A disturbing investigative story in today’s New York Times describes how the 35-year-old Safe Drinking Water Act is terribly outdated, permitting hundreds, perhaps thousands, of chemicals associated with cancer and other illnesses to seep into our drinking water.
It also tells how government officials, lobbied by industry but also by community residents who balk at higher water bills or at what they perceive as unattractive visual changes to neighborhood water reservoirs, have been unable — or unwilling — to create tough new regulations.
“For years, people said that America has the cleanest drinking water in the world,” William K. Reilly, the E.P.A. administrator under President George H.W. Bush told Times reporter Charles Duhigg. “That was true 20 years ago. But people don’t realize how many new chemicals have emerged and how much more pollution has occurred. If they did, we would see very different attitudes.”
Only 91 contaminants are currently regulated, but more than 60,000 chemicals are used in the United States, reports Duhigg.
Yet not a single chemical has been added to the list of regulated contaminants since 2000, although during the last decade, as Duhigg points out, “the rate at which companies and other workplaces have dumped pollutants into lakes and rivers has significantly accelerated.”
Furthermore, new studies have revealed that many of the regulated contaminants pose health risks at much smaller concentrations than previously believed. Writes Duhigg:
For instance, the drinking water standard for arsenic, a naturally occurring chemical used in semiconductor manufacturing and treated wood, is at a level where a community could drink perfectly legal water, and roughly one in every 600 residents would likely develop bladder cancer over their lifetimes, according to studies commissioned by the E.P.A. and analyzed by The Times. …
That level of exposure is roughly equivalent to the risk the community would face if every person received 1,664 X-rays.
The Times article also documents how industry has lobbied hard — and successfully — to keep government regulators off their back:
[In 2004, the Environmental Protection Agency’s division that analyzes environmental risks] started assessing a variety of contaminants often found in drinking water, including perchlorate, an unregulated rocket fuel additive, as well as two regulated compounds, trichloroethylene, a degreaser used in manufacturing, and perchloroethylene or perc, a dry-cleaning solvent. Research indicated that those chemicals posed risks at smaller concentrations than previously known. …
But when E.P.A. scientists produced assessments indicating those chemicals were more toxic — the first step in setting a standard for perchlorate and tougher standards for the other two substances — businesses fought back by lobbying lawmakers and regulators and making public attacks.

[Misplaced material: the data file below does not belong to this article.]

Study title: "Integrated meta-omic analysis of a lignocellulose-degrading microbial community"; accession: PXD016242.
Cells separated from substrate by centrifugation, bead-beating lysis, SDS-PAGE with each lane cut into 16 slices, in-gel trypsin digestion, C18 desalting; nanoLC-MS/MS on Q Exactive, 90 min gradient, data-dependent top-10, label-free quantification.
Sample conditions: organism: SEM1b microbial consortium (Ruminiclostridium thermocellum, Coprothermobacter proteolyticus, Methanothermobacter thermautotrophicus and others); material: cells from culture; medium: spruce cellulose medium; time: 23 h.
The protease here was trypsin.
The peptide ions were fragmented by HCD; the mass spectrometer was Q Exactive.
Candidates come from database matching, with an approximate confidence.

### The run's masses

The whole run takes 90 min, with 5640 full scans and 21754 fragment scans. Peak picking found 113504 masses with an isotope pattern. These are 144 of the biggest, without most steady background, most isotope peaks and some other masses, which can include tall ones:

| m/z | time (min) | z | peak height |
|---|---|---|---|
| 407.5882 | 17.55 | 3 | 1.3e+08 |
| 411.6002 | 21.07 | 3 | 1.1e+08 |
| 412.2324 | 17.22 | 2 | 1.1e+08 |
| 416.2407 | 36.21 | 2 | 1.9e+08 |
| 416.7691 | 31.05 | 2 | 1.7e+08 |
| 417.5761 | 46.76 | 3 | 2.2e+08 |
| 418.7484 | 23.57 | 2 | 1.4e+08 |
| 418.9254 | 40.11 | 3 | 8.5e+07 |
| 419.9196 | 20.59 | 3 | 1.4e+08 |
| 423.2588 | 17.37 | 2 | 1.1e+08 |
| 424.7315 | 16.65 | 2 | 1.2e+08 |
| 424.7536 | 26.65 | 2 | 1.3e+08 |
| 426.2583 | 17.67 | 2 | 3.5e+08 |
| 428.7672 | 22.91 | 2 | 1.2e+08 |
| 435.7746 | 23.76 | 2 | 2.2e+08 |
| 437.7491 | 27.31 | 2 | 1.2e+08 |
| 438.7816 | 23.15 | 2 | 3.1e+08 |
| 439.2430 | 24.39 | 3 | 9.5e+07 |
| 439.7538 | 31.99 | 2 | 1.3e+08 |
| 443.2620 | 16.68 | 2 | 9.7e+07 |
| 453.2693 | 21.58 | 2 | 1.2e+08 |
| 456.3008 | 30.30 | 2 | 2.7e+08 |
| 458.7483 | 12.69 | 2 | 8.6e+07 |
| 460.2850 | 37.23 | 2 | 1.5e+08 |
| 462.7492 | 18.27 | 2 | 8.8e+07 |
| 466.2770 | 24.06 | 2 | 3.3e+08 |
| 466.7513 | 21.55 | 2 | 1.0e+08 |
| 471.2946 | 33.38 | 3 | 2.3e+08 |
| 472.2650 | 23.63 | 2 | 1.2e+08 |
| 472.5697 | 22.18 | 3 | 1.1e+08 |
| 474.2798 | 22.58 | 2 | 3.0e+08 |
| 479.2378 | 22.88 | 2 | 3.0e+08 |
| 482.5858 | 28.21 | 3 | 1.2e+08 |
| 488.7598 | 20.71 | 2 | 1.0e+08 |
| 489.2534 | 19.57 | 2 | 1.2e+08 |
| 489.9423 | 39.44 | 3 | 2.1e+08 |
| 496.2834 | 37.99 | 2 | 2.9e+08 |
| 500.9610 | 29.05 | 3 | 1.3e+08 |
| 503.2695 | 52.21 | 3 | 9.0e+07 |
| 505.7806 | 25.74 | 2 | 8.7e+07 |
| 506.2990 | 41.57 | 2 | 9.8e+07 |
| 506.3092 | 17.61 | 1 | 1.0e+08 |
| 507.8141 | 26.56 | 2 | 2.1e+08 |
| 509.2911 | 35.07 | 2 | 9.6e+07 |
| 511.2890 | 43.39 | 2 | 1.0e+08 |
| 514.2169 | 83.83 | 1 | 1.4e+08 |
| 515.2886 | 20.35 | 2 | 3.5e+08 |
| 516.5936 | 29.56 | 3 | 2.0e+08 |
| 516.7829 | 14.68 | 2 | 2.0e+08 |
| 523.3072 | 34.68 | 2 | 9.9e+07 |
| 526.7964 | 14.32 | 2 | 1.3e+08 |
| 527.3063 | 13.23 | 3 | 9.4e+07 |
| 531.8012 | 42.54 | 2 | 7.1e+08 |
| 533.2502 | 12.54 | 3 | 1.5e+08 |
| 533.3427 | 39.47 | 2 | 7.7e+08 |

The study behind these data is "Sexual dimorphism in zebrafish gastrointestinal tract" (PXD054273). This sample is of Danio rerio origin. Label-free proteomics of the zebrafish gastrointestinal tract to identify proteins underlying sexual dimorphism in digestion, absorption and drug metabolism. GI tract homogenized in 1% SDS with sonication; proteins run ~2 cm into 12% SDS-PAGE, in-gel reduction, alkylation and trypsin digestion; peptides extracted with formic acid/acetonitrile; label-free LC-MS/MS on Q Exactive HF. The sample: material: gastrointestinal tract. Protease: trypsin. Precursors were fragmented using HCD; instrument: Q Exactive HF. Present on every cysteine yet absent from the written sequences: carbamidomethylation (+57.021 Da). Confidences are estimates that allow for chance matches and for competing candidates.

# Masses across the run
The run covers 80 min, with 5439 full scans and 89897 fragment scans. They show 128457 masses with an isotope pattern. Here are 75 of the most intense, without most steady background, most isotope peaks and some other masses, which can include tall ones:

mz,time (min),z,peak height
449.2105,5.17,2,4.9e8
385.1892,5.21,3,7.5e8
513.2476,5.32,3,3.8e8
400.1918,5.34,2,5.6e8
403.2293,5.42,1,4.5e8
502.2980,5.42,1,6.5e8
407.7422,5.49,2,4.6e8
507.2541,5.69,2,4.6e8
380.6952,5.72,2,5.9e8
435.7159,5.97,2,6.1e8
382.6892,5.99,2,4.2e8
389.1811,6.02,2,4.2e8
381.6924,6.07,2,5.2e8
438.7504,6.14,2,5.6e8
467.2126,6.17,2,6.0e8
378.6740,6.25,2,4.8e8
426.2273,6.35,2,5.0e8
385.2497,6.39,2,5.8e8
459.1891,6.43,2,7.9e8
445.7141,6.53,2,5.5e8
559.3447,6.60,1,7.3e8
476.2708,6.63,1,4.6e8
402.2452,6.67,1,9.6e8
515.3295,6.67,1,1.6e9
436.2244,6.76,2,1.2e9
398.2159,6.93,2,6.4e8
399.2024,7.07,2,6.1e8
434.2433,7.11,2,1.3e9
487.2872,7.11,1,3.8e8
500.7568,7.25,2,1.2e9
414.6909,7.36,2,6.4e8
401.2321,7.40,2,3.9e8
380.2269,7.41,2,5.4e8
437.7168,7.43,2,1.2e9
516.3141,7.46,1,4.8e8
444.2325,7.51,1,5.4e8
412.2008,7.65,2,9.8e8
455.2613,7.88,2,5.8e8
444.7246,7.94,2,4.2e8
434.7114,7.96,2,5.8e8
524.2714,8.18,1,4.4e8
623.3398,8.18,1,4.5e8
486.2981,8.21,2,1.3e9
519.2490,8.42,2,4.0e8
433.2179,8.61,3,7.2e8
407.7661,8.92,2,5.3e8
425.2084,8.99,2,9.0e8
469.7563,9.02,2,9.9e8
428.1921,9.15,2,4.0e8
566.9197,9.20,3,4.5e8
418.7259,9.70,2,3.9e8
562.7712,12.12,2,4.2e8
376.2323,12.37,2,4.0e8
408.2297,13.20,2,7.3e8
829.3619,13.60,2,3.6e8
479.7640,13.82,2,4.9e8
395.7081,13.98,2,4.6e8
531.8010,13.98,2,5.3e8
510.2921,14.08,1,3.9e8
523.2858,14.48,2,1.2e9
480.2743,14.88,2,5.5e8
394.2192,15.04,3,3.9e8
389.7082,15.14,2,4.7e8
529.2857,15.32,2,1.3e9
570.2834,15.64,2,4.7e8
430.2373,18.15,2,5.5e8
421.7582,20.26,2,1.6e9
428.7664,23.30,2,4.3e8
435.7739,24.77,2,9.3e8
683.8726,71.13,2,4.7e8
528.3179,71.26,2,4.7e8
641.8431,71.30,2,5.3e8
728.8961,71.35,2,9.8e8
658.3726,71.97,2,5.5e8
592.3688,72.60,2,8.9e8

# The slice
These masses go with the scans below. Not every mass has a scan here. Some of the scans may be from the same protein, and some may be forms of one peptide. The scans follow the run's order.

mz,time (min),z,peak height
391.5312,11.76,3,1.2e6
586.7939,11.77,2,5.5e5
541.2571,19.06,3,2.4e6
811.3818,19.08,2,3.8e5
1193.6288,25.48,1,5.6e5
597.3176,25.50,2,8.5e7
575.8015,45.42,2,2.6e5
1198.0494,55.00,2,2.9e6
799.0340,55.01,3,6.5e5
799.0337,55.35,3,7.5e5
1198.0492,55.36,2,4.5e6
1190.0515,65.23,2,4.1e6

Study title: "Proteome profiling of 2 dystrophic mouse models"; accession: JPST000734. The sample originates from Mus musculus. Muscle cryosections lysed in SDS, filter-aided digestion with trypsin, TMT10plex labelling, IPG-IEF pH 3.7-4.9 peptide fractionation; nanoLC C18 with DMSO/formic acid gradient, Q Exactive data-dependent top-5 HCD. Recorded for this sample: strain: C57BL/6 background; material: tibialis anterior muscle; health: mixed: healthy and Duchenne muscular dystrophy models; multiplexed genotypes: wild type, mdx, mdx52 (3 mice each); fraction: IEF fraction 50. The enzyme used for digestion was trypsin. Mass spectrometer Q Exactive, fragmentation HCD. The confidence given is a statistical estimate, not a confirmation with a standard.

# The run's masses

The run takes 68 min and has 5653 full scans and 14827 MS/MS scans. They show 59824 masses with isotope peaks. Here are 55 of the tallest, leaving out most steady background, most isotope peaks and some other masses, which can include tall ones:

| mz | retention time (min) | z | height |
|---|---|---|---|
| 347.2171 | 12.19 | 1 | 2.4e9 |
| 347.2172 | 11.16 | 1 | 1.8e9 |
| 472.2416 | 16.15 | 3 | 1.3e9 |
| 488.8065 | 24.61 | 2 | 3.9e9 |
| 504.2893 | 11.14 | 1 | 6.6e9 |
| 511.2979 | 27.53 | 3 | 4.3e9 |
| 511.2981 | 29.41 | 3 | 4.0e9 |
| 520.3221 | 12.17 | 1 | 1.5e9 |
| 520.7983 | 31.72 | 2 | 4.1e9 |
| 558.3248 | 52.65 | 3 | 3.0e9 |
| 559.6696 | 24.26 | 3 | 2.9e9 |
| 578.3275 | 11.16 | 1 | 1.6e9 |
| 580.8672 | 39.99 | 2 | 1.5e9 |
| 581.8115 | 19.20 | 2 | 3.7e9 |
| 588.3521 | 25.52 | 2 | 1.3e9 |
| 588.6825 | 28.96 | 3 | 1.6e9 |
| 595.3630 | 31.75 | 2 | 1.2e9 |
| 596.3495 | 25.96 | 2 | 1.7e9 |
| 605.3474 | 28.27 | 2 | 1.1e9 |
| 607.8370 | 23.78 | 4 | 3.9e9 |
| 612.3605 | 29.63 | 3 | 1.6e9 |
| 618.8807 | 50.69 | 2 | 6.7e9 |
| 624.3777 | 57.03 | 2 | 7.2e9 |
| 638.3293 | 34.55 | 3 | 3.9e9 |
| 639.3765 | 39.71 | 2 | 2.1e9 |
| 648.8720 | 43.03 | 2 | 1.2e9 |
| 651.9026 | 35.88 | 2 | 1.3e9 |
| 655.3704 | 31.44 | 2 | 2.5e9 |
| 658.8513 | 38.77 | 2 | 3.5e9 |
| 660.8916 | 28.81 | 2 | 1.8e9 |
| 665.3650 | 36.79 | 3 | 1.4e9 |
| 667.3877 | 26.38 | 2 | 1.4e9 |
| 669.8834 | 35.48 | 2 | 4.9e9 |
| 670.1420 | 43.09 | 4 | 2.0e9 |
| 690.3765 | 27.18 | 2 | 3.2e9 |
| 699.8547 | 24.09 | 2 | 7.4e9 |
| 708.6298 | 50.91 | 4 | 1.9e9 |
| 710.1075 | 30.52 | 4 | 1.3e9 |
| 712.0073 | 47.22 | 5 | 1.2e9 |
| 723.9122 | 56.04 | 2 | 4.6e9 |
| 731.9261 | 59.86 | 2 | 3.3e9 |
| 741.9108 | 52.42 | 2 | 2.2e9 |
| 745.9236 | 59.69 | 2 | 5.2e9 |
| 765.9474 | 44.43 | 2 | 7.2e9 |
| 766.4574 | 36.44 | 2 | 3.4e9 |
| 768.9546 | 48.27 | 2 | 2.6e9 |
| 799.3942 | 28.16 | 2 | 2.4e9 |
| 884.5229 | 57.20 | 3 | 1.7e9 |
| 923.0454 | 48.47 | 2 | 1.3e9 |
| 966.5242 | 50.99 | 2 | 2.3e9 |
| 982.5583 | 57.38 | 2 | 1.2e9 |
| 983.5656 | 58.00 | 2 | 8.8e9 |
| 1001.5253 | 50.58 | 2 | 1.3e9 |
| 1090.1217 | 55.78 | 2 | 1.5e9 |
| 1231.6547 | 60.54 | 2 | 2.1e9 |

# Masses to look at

Military contractors, for example, said that regulations on perchlorate, which has been associated with stunted central nervous system development, would cost them billions of dollars in cleanup costs. In 2003, an Air Force colonel, Daniel Rogers, called an E.P.A. assessment of the chemical “biased, unrealistic and scientifically imbalanced.” Military officials told E.P.A. scientists they were unpatriotic for suggesting that bases were contaminated, according to people who participated in those discussions.
Property owners who had rented space to dry cleaners lobbied lawmakers and top E.P.A. officials to remove government scientists from research on perc, which has been associated with some kinds of tumors, according to interviews with lobbyists. (Trichloroethylene has been associated with liver and kidney damage and cancer.)
Soon, Dr. [Peter W.] Preuss [head of the E.P.A. division doing the risk analysis] was told by some superiors that he might be dismissed if he continued pushing for extensive assessments of certain chemicals.
What’s in Minnesota’s water?
The Times offers a state-by-state, county-by-county breakdown (provided by the Environmental Working Group) on how contaminants in drinking water meet two standards: the legal limits established by the Safe Drinking Water Act and the usually stricter health guidelines.
You can see how your county’s water supply fares. Separate data is also available for nine large state water systems: Minneapolis, St. Paul, Duluth, Rochester, St. Cloud, Bloomington, Brooklyn Park, Plymouth and Eagan.